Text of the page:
• Facilitation Style: remove the traditional teacher approach and you quickly move your style to that of facilitator, encouraging adult learning and increasing engagement from the students. Adults engage in authentic learning tasks so link content to their professional environment. (#Heutagogy)
  • Flip & Prepare: If you’re an organised educator then provide a link to the content or topics to be discussed for your students to access. Maybe provide a key reading so students attend ready to get straight into the topic. Remember, the flipped classroom approach requires a motivated group who will complete any pre-reading (link here). When work and life is busy, you will find yourself finishing presentations at 02:00 on the day of the talk, so sometimes just getting through the day is an achievement.
  • Presentation Skills: Avoid death by powerpoint, go along the visualisation pathway. Add quizzes into your talk to engage and test your audience. Break down session times to meet attention spans of your students, rather than fit into a set timetable. Be flexible, if the group look tired or need a break, give it to them and start again after a coffee fix. Here is one for the bored audience Presentation Bingo. 
  • Timing: This is important to ensure the aims of the session are covered, trying to fit in too much content is common at the start. A mixture of preparation, practice and experience seems to help with timing. When you become comfortable with the content and environment, it all seems to fall into place. Sometimes it can all go wrong with room bookings, guest presenters are late and equipment malfunctions, this is when you get creative and ‘wing it’. Try to have a back up plan, imagine you have no electricity or devices, how could you deliver the session in the best alternative method.
  • Handouts: You can find education research arguing for and against handouts. Some state that providing handouts makes students switch off as you have provided them with the content so they don’t bother engaging, so instead hand them out at the end. When you don’t provide handouts, you will find students complain, as they like to make notes. You will find students have a mix of handwritten and electronic note taking methods. Consider providing some brief outlines, key readings and space for students to take notes (provide either a paper or an electronic format).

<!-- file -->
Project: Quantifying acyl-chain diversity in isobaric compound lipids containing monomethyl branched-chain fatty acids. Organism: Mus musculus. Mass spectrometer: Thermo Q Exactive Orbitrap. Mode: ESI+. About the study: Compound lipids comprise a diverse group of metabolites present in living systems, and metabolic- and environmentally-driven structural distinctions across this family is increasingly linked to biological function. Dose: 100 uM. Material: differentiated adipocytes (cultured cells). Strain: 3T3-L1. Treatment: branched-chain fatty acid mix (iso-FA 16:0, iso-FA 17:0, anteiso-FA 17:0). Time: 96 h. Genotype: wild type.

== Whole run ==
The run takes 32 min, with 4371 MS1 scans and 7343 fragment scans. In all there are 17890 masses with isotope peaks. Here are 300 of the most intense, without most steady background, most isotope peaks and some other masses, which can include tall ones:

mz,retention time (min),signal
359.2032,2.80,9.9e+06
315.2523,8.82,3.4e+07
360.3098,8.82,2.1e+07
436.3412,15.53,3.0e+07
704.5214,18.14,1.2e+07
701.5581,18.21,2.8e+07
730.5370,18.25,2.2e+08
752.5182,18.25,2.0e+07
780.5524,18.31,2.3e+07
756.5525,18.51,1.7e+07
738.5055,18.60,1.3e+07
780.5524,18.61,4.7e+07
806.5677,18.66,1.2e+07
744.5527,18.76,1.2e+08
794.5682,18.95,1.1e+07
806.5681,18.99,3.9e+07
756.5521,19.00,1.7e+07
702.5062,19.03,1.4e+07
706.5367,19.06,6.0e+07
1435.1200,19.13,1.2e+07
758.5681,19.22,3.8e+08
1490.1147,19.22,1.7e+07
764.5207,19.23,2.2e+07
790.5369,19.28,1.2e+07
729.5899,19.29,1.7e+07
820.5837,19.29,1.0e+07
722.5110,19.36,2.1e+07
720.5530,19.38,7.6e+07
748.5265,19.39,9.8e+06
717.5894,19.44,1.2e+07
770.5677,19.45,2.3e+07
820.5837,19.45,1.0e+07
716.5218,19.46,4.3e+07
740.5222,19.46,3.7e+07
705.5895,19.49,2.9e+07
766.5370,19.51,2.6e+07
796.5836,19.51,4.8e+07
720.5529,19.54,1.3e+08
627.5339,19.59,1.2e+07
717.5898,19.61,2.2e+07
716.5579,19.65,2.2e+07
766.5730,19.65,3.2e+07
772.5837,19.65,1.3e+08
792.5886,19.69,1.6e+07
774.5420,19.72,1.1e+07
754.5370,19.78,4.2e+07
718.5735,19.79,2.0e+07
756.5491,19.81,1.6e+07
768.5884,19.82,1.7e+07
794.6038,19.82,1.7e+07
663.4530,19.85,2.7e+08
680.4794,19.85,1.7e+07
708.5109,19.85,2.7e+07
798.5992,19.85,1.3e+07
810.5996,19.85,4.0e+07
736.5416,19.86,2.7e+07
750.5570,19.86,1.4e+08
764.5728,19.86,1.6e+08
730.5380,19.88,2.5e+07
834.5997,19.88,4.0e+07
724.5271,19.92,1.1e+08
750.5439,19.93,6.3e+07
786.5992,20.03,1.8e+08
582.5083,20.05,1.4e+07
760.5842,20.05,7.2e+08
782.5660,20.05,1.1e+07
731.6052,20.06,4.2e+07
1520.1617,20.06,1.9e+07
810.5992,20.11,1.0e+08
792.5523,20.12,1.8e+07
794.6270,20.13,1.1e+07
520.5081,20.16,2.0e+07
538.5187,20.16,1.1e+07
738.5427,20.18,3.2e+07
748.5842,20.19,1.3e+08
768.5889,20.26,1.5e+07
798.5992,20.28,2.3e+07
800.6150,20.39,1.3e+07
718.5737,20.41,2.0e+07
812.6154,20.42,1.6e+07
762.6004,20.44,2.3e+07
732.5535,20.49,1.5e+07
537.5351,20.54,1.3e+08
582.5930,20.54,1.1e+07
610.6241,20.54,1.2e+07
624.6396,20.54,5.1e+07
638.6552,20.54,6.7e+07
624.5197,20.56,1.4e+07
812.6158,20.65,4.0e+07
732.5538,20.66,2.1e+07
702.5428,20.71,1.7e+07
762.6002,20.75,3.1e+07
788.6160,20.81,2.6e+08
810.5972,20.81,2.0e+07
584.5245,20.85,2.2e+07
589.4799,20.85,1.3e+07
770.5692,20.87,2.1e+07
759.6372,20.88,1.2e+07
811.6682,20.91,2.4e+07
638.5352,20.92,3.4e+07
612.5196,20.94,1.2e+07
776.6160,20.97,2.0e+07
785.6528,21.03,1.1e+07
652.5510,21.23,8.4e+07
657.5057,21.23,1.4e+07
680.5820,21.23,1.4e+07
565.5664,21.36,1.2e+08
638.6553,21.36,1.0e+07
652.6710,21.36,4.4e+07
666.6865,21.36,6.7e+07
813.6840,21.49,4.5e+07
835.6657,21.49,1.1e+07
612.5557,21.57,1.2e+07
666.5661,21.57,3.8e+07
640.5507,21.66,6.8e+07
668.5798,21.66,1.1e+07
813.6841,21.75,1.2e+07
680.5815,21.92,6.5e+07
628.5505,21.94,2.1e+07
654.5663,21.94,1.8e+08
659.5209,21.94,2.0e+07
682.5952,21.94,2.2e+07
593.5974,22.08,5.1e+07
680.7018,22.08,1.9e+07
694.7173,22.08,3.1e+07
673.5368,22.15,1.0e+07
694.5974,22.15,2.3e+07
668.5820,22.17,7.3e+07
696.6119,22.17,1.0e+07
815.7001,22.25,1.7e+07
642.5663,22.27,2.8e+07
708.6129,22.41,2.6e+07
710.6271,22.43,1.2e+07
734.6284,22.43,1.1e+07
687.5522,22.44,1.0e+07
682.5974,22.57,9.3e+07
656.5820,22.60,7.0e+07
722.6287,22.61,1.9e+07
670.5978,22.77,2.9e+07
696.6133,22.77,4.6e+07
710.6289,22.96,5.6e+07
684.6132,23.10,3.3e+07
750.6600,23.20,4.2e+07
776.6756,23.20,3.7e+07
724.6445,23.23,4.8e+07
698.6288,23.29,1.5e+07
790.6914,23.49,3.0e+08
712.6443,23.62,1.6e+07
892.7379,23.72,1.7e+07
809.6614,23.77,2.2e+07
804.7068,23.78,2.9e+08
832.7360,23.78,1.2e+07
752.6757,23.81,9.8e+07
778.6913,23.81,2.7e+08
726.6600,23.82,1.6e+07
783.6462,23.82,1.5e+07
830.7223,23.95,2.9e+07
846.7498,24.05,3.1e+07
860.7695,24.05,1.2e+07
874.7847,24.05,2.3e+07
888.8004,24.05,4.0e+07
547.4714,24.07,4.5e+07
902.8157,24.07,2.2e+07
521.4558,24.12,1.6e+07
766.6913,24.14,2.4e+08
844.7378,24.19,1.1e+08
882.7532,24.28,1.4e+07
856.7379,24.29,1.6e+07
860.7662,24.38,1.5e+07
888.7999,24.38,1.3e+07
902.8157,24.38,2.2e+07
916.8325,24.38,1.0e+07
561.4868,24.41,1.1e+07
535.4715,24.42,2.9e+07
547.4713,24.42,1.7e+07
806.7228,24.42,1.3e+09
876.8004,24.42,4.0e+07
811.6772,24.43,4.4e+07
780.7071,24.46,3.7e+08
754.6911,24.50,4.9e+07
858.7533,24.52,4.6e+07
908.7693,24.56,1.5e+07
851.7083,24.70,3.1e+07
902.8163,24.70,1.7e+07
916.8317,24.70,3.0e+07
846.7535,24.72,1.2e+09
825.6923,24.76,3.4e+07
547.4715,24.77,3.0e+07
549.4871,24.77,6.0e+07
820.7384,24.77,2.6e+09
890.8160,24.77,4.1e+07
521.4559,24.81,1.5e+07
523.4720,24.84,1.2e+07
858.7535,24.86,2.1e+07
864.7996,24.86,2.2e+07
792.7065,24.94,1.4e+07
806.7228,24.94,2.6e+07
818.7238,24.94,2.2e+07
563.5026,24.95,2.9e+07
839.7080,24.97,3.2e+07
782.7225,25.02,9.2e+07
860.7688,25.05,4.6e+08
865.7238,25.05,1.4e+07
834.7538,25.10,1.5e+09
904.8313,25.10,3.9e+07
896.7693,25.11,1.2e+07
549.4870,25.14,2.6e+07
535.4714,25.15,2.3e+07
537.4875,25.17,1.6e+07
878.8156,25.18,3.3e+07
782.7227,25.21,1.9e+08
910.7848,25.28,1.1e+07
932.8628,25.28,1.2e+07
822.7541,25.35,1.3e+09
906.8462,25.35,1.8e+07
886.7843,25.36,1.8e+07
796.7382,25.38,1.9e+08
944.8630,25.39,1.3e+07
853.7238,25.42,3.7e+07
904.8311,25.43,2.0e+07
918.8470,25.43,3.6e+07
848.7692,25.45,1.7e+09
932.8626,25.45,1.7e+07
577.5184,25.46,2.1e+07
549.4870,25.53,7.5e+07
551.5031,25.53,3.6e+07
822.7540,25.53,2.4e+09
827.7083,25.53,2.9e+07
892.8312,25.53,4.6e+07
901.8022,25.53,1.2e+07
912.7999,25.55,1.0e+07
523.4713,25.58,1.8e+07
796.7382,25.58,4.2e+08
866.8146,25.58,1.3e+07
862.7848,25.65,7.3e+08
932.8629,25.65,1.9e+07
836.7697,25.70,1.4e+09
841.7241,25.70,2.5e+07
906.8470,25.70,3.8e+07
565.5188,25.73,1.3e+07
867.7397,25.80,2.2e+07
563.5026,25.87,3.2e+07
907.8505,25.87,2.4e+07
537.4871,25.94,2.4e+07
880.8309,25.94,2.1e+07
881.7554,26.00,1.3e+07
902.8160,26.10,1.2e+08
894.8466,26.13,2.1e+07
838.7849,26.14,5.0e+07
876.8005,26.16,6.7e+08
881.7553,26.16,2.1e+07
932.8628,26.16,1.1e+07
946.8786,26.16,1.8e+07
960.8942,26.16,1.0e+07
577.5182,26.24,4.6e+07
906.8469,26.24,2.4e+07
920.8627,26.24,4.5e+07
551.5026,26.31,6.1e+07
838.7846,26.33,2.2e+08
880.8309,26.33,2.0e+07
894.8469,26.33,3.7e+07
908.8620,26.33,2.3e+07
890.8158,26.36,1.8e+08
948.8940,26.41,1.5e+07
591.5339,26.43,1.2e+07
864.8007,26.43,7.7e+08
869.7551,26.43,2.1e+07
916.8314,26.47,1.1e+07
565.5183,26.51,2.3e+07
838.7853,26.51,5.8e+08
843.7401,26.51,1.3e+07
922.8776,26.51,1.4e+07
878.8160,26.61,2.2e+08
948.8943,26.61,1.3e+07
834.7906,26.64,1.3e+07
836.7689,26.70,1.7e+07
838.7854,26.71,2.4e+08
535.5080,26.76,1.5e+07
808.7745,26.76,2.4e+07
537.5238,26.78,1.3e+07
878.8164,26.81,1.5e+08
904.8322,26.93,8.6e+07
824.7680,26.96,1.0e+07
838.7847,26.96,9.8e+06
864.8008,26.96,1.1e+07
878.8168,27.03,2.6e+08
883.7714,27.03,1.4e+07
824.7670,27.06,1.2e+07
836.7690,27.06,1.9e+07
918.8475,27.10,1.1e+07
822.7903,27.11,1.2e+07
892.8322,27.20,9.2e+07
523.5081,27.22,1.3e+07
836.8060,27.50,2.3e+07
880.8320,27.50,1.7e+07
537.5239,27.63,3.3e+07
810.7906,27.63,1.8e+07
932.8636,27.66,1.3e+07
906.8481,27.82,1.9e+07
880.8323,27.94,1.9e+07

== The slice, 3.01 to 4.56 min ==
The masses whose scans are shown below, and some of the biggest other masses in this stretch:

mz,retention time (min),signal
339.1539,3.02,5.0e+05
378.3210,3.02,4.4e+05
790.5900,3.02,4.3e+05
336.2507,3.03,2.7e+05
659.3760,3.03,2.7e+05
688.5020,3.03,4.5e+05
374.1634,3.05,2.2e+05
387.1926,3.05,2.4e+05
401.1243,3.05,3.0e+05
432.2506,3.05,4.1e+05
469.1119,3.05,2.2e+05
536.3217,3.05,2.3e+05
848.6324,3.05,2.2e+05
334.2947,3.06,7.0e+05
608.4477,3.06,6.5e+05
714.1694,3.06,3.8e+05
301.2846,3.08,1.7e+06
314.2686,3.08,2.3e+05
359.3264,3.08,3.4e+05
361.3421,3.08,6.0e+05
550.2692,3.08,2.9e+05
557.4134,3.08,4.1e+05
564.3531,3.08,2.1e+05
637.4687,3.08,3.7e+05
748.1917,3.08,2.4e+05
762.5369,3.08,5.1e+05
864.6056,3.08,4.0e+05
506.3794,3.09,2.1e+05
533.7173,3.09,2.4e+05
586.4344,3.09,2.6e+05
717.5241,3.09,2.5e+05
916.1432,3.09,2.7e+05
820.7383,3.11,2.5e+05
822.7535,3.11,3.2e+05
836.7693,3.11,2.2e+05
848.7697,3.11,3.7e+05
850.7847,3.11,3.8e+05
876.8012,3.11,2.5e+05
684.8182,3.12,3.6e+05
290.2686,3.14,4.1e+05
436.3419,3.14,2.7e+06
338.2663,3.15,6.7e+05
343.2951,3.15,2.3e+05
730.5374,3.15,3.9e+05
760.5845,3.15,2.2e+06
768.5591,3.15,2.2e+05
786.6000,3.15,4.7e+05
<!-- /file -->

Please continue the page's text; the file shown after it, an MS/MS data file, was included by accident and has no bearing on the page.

• Peer Observation: Observe other educators and use some of their approaches that you see students respond to or you believe in. Remember what seems effortless may well have taken them many attempts (a few fails along the way as well), so resist comparing yourself to them, they have developed their expertise over time.
  • Feedback: Ask for constructive feedback from your educator colleagues (#developrhinoskin).
  • Evaluations: Evaluations can be very helpful, just remember to collect a representative sample to provide a true evaluation of your teaching (link here).
  • Workload: Spread your time to make it all count and prioritise tasks. You have to make sure you catch up with all your students and keep up with other work commitments, which can be tricky to make sure everyone feels adequately supported. If you promise to see a student but are too busy or just forget, just provide an apology the student will likely be understanding. Try the one minute preceptor approach when days are busy and remember the “what is ……?” and the “why this intervention?” questions (link here).
  • Feedback Delivery: Giving effective and honest feedback can be a challenging experience. It’s not always going to be positive, but just remember to go along the constructive feedback pathway rather than destructive. Here is some advice from Nursing Times (link here) and below in the references are 2 articles on feedback from Clynes & Raferty (2008) and Duffy (2013).